What’s at Stake
This creature, Trump, has a following and I, along with millions of others, struggle to understand why.
This is what I have come up with:
I think about Pope Francis and the thing that he exhibits so strongly—compassion. Having compassion means you’ve suffered some or more than some and you’ve come out the other side with a sense of humility, because you understand what suffering is and how it forges bonds with the rest of humanity. Because everyone suffers.
Compassion is a state of empathy. By developing compassion, you acknowledge the interconnectedness of all beings.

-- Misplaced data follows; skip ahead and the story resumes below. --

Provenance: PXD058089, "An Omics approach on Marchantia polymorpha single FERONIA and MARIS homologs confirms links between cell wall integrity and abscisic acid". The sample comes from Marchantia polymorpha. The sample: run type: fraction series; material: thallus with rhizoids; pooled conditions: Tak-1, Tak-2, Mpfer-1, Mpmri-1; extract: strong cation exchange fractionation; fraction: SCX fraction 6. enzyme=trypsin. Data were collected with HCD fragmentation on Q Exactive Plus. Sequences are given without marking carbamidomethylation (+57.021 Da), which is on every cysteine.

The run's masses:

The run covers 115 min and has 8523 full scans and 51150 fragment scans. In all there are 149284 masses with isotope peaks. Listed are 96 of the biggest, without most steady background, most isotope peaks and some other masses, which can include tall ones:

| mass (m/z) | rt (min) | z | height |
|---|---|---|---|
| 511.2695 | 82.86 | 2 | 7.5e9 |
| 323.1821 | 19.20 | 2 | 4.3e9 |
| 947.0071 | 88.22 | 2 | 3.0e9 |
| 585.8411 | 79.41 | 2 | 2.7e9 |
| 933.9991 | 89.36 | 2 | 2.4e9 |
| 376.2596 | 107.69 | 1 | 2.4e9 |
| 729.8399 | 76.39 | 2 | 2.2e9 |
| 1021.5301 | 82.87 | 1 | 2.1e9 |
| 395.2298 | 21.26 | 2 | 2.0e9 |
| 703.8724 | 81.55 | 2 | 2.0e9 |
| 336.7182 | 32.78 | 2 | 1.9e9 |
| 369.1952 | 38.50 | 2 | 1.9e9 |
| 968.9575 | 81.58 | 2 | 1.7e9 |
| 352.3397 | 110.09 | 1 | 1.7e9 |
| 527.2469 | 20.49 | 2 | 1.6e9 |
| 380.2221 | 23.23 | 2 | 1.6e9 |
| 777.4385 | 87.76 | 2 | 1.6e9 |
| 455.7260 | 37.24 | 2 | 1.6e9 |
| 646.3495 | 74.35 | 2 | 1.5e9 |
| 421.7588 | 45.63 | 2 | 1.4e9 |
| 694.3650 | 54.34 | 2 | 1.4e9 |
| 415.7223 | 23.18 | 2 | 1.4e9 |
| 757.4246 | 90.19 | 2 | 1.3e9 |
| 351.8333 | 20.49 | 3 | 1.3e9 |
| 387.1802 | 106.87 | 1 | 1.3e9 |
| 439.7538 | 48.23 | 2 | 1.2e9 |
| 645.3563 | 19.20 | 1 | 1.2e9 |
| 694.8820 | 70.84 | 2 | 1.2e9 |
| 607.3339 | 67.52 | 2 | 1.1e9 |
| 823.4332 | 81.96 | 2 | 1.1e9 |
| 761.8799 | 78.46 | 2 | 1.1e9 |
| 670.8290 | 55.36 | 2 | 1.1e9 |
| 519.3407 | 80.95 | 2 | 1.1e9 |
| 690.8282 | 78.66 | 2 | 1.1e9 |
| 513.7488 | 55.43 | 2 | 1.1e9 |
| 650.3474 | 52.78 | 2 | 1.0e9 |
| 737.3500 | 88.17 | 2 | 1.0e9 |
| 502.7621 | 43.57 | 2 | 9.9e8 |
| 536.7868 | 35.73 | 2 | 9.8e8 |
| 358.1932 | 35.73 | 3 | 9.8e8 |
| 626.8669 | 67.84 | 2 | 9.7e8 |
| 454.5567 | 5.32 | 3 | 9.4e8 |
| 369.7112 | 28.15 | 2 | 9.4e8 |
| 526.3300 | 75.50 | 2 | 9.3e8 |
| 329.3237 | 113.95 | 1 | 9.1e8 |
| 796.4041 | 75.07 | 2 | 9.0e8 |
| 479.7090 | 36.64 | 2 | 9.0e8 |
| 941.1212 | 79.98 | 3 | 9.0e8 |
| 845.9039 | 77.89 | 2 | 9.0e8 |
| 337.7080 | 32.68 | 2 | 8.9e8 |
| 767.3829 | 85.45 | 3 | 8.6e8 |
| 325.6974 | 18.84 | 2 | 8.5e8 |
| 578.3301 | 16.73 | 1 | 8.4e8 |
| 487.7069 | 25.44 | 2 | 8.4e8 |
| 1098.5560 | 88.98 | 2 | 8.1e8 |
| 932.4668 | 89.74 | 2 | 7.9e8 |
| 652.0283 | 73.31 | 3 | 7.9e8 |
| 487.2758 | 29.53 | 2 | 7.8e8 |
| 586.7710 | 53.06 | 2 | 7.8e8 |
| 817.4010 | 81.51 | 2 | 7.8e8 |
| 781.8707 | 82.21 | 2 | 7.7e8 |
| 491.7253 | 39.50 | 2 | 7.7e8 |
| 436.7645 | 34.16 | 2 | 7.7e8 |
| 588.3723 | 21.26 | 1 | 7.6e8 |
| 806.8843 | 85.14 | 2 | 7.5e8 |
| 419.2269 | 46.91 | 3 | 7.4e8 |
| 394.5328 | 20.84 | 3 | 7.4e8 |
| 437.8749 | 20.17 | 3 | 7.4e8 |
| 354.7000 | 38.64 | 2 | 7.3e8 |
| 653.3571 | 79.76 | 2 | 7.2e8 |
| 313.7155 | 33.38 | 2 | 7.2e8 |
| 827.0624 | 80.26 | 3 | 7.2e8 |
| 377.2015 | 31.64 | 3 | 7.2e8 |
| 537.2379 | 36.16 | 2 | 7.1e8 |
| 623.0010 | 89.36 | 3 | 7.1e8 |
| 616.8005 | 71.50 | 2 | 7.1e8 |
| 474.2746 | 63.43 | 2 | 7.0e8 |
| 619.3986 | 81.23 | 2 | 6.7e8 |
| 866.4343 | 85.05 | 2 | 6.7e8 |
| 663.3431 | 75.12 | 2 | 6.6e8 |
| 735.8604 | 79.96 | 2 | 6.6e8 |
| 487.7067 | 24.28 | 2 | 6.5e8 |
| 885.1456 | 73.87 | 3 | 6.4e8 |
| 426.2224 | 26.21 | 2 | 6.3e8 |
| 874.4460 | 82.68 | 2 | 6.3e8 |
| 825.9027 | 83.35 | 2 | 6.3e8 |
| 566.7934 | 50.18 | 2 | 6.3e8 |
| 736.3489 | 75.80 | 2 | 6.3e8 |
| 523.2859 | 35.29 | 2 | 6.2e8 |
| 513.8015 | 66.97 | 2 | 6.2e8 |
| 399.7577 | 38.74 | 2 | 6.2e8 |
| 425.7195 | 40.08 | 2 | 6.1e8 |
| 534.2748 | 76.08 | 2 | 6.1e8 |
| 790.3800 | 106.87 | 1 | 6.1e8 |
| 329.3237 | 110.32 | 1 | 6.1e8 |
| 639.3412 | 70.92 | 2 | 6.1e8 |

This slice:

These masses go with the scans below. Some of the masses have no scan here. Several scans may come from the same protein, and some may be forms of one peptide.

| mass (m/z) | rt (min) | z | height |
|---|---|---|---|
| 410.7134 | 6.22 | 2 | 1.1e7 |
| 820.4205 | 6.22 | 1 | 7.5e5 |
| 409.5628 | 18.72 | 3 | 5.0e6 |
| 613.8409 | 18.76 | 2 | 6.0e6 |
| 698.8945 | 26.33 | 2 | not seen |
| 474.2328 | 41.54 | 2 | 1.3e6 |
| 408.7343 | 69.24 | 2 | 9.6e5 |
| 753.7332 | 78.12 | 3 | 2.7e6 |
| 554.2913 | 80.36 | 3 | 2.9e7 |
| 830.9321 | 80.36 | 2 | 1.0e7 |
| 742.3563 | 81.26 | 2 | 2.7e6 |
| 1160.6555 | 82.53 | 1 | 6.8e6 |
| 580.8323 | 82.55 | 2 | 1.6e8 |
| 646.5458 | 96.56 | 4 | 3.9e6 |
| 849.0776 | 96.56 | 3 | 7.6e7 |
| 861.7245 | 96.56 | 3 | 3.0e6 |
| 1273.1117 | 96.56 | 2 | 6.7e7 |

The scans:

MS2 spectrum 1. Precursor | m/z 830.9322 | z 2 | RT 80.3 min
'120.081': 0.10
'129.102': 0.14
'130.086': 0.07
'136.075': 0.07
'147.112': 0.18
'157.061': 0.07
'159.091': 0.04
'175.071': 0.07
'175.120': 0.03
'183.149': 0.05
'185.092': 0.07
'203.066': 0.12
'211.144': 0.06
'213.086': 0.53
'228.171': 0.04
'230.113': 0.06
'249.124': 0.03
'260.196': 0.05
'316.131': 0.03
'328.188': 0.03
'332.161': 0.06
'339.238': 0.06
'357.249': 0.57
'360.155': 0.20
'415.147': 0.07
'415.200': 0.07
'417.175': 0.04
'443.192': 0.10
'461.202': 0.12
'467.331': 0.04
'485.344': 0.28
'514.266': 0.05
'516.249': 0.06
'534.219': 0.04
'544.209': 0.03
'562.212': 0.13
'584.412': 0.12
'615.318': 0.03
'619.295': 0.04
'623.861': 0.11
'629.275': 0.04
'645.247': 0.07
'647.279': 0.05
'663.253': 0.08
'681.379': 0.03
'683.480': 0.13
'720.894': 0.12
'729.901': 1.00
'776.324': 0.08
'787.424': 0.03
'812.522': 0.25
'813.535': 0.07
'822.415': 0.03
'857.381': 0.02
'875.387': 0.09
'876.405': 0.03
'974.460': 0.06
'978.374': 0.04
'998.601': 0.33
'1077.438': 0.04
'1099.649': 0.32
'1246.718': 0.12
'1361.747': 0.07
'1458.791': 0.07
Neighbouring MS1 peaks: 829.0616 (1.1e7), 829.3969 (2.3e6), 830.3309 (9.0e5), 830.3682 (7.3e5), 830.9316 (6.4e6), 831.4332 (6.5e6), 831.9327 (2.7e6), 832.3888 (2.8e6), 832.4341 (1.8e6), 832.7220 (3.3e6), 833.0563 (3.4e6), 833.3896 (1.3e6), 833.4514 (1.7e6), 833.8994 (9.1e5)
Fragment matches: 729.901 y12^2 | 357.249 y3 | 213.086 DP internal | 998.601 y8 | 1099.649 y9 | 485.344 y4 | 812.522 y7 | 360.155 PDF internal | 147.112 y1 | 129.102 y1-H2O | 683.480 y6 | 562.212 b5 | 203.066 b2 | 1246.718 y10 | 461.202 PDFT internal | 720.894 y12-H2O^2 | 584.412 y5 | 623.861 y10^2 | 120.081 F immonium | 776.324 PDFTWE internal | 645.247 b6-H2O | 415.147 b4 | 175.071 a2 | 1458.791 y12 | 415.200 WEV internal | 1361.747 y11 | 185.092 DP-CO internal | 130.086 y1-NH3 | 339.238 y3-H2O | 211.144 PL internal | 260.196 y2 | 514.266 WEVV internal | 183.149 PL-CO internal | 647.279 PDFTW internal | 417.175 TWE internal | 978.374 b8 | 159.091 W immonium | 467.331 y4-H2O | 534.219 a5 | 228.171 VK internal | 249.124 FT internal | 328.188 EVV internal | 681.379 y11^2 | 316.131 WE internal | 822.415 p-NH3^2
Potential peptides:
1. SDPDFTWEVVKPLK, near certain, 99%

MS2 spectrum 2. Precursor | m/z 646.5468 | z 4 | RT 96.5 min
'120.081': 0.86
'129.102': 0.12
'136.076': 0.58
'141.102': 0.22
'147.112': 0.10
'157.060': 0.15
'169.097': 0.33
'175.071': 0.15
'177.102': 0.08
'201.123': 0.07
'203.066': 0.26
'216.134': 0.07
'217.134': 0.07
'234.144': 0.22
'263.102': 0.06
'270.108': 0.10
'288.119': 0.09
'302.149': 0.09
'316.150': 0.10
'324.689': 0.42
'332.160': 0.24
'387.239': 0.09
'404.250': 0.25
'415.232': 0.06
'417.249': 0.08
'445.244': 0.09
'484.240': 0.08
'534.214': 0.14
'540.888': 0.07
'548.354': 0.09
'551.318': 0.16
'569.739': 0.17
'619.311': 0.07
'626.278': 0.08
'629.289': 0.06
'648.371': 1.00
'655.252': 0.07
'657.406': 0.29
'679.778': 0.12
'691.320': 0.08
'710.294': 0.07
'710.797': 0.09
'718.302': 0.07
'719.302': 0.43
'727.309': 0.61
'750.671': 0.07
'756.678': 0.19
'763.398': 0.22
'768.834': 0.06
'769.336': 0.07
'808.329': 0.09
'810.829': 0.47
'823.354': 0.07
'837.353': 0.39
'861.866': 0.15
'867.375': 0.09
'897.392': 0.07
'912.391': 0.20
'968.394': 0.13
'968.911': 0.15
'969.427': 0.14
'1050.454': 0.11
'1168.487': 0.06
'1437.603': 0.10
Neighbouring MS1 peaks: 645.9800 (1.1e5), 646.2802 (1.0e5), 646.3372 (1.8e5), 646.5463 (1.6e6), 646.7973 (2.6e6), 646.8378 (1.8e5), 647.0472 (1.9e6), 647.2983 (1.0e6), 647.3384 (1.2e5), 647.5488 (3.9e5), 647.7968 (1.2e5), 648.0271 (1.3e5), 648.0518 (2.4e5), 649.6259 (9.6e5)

Non-compassion, or hate in the general vernacular, is the opposite of interconnectedness. It always arises from fear. Always. And fear is the state of feeling oneself alone, powerless, not connected. It is a primal emotion and it is part of our reptilian brain, the one that controls our fight or flight responses, our heartbeat, our breaths—the basic responses that keep us alive.
Our frontal cortex is our reasoning brain and the reason we can develop other traits beyond simply survival—like compassion. Everyone with a frontal cortex has the capacity to develop compassion, but it is a trait that will wither without nourishment.
When life becomes suffering, as it inevitably does at times, ask yourself: do you strive to learn from that suffering, thereby developing compassion and connectedness with others, or do you stay mucked about in the primal instinct of fear—blaming others and outside situations for your suffering?
Compassion unifies; fear divides. That’s pretty much it.